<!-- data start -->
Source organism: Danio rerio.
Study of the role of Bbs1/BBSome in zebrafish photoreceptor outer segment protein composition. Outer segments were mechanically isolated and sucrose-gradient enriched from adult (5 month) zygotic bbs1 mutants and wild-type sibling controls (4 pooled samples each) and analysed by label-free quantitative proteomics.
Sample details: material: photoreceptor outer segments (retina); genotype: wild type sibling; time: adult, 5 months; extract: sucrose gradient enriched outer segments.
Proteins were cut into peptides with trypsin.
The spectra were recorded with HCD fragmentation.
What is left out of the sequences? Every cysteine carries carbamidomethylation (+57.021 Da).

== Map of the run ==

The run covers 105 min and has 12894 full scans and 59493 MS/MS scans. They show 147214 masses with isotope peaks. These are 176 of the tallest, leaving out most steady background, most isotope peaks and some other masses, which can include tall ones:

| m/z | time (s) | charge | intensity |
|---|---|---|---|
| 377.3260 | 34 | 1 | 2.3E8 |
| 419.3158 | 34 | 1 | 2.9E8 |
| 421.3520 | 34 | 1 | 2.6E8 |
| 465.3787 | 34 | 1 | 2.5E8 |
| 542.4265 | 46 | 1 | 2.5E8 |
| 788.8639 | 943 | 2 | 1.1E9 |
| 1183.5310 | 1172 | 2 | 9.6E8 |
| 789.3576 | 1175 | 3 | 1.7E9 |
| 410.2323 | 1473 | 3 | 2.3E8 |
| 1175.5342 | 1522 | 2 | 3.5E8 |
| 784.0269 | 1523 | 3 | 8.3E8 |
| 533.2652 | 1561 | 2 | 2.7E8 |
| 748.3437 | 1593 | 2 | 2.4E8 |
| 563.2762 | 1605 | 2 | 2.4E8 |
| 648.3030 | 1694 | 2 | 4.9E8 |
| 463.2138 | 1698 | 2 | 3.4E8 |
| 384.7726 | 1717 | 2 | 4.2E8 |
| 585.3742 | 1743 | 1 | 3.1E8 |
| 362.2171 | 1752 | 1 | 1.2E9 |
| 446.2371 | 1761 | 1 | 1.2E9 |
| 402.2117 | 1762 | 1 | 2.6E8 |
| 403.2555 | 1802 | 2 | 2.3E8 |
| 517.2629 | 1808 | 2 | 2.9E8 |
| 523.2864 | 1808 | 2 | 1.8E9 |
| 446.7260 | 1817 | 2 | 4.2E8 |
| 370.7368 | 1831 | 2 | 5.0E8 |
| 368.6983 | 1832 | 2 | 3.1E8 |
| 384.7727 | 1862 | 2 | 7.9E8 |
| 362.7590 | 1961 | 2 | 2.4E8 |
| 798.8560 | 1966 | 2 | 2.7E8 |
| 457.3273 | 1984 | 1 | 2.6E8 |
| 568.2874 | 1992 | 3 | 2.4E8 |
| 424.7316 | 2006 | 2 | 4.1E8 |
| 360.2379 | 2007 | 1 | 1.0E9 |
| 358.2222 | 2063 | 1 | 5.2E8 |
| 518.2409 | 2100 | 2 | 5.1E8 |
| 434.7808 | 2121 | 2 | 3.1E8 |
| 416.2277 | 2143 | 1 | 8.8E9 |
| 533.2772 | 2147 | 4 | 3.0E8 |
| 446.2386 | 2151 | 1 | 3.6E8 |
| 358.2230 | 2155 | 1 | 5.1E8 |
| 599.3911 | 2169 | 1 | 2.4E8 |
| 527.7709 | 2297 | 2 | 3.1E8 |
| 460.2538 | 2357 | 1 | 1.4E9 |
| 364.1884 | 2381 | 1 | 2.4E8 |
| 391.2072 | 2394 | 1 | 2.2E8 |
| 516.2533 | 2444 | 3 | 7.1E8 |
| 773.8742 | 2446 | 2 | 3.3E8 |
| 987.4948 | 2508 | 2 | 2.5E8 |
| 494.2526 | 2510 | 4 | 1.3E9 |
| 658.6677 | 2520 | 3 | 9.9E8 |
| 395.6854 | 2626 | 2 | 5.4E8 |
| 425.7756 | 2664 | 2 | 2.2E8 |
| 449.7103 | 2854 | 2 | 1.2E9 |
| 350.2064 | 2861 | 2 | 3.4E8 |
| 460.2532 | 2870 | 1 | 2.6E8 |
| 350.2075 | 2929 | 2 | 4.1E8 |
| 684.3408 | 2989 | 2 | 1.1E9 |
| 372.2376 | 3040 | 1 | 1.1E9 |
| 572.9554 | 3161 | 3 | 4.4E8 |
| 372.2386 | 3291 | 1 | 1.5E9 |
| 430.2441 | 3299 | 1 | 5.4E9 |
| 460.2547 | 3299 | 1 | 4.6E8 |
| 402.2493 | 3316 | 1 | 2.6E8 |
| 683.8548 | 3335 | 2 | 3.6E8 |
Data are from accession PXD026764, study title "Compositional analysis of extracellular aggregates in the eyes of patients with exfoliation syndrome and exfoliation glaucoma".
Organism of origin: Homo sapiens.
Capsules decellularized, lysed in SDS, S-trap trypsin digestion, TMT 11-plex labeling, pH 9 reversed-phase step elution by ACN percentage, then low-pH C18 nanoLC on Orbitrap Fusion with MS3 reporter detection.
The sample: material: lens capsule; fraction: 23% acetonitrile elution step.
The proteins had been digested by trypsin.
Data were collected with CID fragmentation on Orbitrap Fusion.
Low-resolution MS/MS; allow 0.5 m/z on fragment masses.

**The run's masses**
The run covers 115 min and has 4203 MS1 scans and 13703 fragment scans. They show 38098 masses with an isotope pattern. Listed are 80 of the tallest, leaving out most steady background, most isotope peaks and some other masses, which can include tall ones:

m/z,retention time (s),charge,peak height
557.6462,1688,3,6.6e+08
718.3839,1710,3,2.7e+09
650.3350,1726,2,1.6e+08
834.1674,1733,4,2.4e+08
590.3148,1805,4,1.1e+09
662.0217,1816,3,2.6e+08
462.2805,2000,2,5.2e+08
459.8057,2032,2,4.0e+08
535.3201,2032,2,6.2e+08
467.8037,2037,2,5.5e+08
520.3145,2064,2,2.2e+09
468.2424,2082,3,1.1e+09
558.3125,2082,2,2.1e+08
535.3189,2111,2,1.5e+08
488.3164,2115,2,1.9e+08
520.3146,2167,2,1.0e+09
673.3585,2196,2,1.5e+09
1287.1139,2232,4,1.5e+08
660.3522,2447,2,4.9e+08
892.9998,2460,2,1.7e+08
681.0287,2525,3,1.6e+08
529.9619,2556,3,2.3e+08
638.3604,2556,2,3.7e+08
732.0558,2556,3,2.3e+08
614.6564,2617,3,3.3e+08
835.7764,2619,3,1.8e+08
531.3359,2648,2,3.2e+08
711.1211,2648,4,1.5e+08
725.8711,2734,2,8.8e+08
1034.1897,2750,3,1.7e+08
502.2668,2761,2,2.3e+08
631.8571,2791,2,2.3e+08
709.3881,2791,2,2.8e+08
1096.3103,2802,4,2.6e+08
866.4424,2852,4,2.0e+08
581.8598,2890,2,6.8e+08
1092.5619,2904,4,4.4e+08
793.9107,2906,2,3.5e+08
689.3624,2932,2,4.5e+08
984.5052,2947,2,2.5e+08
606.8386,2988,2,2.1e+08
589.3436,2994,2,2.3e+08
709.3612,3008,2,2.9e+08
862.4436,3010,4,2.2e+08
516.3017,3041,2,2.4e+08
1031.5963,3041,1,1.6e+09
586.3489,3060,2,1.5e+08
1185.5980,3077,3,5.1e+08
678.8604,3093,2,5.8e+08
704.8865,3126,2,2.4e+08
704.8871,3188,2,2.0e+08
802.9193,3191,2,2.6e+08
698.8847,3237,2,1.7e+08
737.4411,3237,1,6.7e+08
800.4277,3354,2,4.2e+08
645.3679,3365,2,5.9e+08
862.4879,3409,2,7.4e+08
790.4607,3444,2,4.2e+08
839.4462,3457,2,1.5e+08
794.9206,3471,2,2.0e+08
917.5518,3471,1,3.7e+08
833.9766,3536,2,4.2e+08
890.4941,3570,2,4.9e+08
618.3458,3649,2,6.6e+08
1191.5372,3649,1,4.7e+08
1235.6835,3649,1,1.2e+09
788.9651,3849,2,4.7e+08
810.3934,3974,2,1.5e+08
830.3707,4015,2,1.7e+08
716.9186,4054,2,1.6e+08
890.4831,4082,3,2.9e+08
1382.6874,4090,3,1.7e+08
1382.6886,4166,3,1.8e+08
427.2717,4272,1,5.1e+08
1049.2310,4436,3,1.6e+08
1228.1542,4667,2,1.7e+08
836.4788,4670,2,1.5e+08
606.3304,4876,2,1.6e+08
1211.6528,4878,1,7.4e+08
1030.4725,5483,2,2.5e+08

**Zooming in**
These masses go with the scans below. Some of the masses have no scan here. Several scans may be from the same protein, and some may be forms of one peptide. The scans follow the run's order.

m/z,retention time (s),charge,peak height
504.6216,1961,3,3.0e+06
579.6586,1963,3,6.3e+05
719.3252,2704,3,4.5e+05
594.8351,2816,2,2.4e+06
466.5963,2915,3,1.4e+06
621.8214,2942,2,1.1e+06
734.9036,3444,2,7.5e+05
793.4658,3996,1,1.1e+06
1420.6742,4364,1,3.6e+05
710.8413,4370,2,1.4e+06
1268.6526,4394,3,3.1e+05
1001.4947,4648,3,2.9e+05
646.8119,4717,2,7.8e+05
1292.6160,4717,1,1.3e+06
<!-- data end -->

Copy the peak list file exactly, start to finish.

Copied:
Source organism: Danio rerio.
Study of the role of Bbs1/BBSome in zebrafish photoreceptor outer segment protein composition. Outer segments were mechanically isolated and sucrose-gradient enriched from adult (5 month) zygotic bbs1 mutants and wild-type sibling controls (4 pooled samples each) and analysed by label-free quantitative proteomics.
Sample details: material: photoreceptor outer segments (retina); genotype: wild type sibling; time: adult, 5 months; extract: sucrose gradient enriched outer segments.
Proteins were cut into peptides with trypsin.
The spectra were recorded with HCD fragmentation.
What is left out of the sequences? Every cysteine carries carbamidomethylation (+57.021 Da).

== Map of the run ==

The run covers 105 min and has 12894 full scans and 59493 MS/MS scans. They show 147214 masses with isotope peaks. These are 176 of the tallest, leaving out most steady background, most isotope peaks and some other masses, which can include tall ones:

| m/z | time (s) | charge | intensity |
|---|---|---|---|
| 377.3260 | 34 | 1 | 2.3E8 |
| 419.3158 | 34 | 1 | 2.9E8 |
| 421.3520 | 34 | 1 | 2.6E8 |
| 465.3787 | 34 | 1 | 2.5E8 |
| 542.4265 | 46 | 1 | 2.5E8 |
| 788.8639 | 943 | 2 | 1.1E9 |
| 1183.5310 | 1172 | 2 | 9.6E8 |
| 789.3576 | 1175 | 3 | 1.7E9 |
| 410.2323 | 1473 | 3 | 2.3E8 |
| 1175.5342 | 1522 | 2 | 3.5E8 |
| 784.0269 | 1523 | 3 | 8.3E8 |
| 533.2652 | 1561 | 2 | 2.7E8 |
| 748.3437 | 1593 | 2 | 2.4E8 |
| 563.2762 | 1605 | 2 | 2.4E8 |
| 648.3030 | 1694 | 2 | 4.9E8 |
| 463.2138 | 1698 | 2 | 3.4E8 |
| 384.7726 | 1717 | 2 | 4.2E8 |
| 585.3742 | 1743 | 1 | 3.1E8 |
| 362.2171 | 1752 | 1 | 1.2E9 |
| 446.2371 | 1761 | 1 | 1.2E9 |
| 402.2117 | 1762 | 1 | 2.6E8 |
| 403.2555 | 1802 | 2 | 2.3E8 |
| 517.2629 | 1808 | 2 | 2.9E8 |
| 523.2864 | 1808 | 2 | 1.8E9 |
| 446.7260 | 1817 | 2 | 4.2E8 |
| 370.7368 | 1831 | 2 | 5.0E8 |
| 368.6983 | 1832 | 2 | 3.1E8 |
| 384.7727 | 1862 | 2 | 7.9E8 |
| 362.7590 | 1961 | 2 | 2.4E8 |
| 798.8560 | 1966 | 2 | 2.7E8 |
| 457.3273 | 1984 | 1 | 2.6E8 |
| 568.2874 | 1992 | 3 | 2.4E8 |
| 424.7316 | 2006 | 2 | 4.1E8 |
| 360.2379 | 2007 | 1 | 1.0E9 |
| 358.2222 | 2063 | 1 | 5.2E8 |
| 518.2409 | 2100 | 2 | 5.1E8 |
| 434.7808 | 2121 | 2 | 3.1E8 |
| 416.2277 | 2143 | 1 | 8.8E9 |
| 533.2772 | 2147 | 4 | 3.0E8 |
| 446.2386 | 2151 | 1 | 3.6E8 |
| 358.2230 | 2155 | 1 | 5.1E8 |
| 599.3911 | 2169 | 1 | 2.4E8 |
| 527.7709 | 2297 | 2 | 3.1E8 |
| 460.2538 | 2357 | 1 | 1.4E9 |
| 364.1884 | 2381 | 1 | 2.4E8 |
| 391.2072 | 2394 | 1 | 2.2E8 |
| 516.2533 | 2444 | 3 | 7.1E8 |
| 773.8742 | 2446 | 2 | 3.3E8 |
| 987.4948 | 2508 | 2 | 2.5E8 |
| 494.2526 | 2510 | 4 | 1.3E9 |
| 658.6677 | 2520 | 3 | 9.9E8 |
| 395.6854 | 2626 | 2 | 5.4E8 |
| 425.7756 | 2664 | 2 | 2.2E8 |
| 449.7103 | 2854 | 2 | 1.2E9 |
| 350.2064 | 2861 | 2 | 3.4E8 |
| 460.2532 | 2870 | 1 | 2.6E8 |
| 350.2075 | 2929 | 2 | 4.1E8 |
| 684.3408 | 2989 | 2 | 1.1E9 |
| 372.2376 | 3040 | 1 | 1.1E9 |
| 572.9554 | 3161 | 3 | 4.4E8 |
| 372.2386 | 3291 | 1 | 1.5E9 |
| 430.2441 | 3299 | 1 | 5.4E9 |
| 460.2547 | 3299 | 1 | 4.6E8 |
| 402.2493 | 3316 | 1 | 2.6E8 |
| 683.8548 | 3335 | 2 | 3.6E8 |
Data are from accession PXD026764, study title "Compositional analysis of extracellular aggregates in the eyes of patients with exfoliation syndrome and exfoliation glaucoma".
Organism of origin: Homo sapiens.
Capsules decellularized, lysed in SDS, S-trap trypsin digestion, TMT 11-plex labeling, pH 9 reversed-phase step elution by ACN percentage, then low-pH C18 nanoLC on Orbitrap Fusion with MS3 reporter detection.
The sample: material: lens capsule; fraction: 23% acetonitrile elution step.
The proteins had been digested by trypsin.
Data were collected with CID fragmentation on Orbitrap Fusion.
Low-resolution MS/MS; allow 0.5 m/z on fragment masses.

**The run's masses**
The run covers 115 min and has 4203 MS1 scans and 13703 fragment scans. They show 38098 masses with an isotope pattern. Listed are 80 of the tallest, leaving out most steady background, most isotope peaks and some other masses, which can include tall ones:

m/z,retention time (s),charge,peak height
557.6462,1688,3,6.6e+08
718.3839,1710,3,2.7e+09
650.3350,1726,2,1.6e+08
834.1674,1733,4,2.4e+08
590.3148,1805,4,1.1e+09
662.0217,1816,3,2.6e+08
462.2805,2000,2,5.2e+08
459.8057,2032,2,4.0e+08
535.3201,2032,2,6.2e+08
467.8037,2037,2,5.5e+08
520.3145,2064,2,2.2e+09
468.2424,2082,3,1.1e+09
558.3125,2082,2,2.1e+08
535.3189,2111,2,1.5e+08
488.3164,2115,2,1.9e+08
520.3146,2167,2,1.0e+09
673.3585,2196,2,1.5e+09
1287.1139,2232,4,1.5e+08
660.3522,2447,2,4.9e+08
892.9998,2460,2,1.7e+08
681.0287,2525,3,1.6e+08
529.9619,2556,3,2.3e+08
638.3604,2556,2,3.7e+08
732.0558,2556,3,2.3e+08
614.6564,2617,3,3.3e+08
835.7764,2619,3,1.8e+08
531.3359,2648,2,3.2e+08
711.1211,2648,4,1.5e+08
725.8711,2734,2,8.8e+08
1034.1897,2750,3,1.7e+08
502.2668,2761,2,2.3e+08
631.8571,2791,2,2.3e+08
709.3881,2791,2,2.8e+08
1096.3103,2802,4,2.6e+08
866.4424,2852,4,2.0e+08
581.8598,2890,2,6.8e+08
1092.5619,2904,4,4.4e+08
793.9107,2906,2,3.5e+08
689.3624,2932,2,4.5e+08
984.5052,2947,2,2.5e+08
606.8386,2988,2,2.1e+08
589.3436,2994,2,2.3e+08
709.3612,3008,2,2.9e+08
862.4436,3010,4,2.2e+08
516.3017,3041,2,2.4e+08
1031.5963,3041,1,1.6e+09
586.3489,3060,2,1.5e+08
1185.5980,3077,3,5.1e+08
678.8604,3093,2,5.8e+08
704.8865,3126,2,2.4e+08
704.8871,3188,2,2.0e+08
802.9193,3191,2,2.6e+08
698.8847,3237,2,1.7e+08
737.4411,3237,1,6.7e+08
800.4277,3354,2,4.2e+08
645.3679,3365,2,5.9e+08
862.4879,3409,2,7.4e+08
790.4607,3444,2,4.2e+08
839.4462,3457,2,1.5e+08
794.9206,3471,2,2.0e+08
917.5518,3471,1,3.7e+08
833.9766,3536,2,4.2e+08
890.4941,3570,2,4.9e+08
618.3458,3649,2,6.6e+08
1191.5372,3649,1,4.7e+08
1235.6835,3649,1,1.2e+09
788.9651,3849,2,4.7e+08
810.3934,3974,2,1.5e+08
830.3707,4015,2,1.7e+08
716.9186,4054,2,1.6e+08
890.4831,4082,3,2.9e+08
1382.6874,4090,3,1.7e+08
1382.6886,4166,3,1.8e+08
427.2717,4272,1,5.1e+08
1049.2310,4436,3,1.6e+08
1228.1542,4667,2,1.7e+08
836.4788,4670,2,1.5e+08
606.3304,4876,2,1.6e+08
1211.6528,4878,1,7.4e+08
1030.4725,5483,2,2.5e+08

**Zooming in**
These masses go with the scans below. Some of the masses have no scan here. Several scans may be from the same protein, and some may be forms of one peptide. The scans follow the run's order.

m/z,retention time (s),charge,peak height
504.6216,1961,3,3.0e+06
579.6586,1963,3,6.3e+05
719.3252,2704,3,4.5e+05
594.8351,2816,2,2.4e+06
466.5963,2915,3,1.4e+06
621.8214,2942,2,1.1e+06
734.9036,3444,2,7.5e+05
793.4658,3996,1,1.1e+06
1420.6742,4364,1,3.6e+05
710.8413,4370,2,1.4e+06
1268.6526,4394,3,3.1e+05
1001.4947,4648,3,2.9e+05
646.8119,4717,2,7.8e+05
1292.6160,4717,1,1.3e+06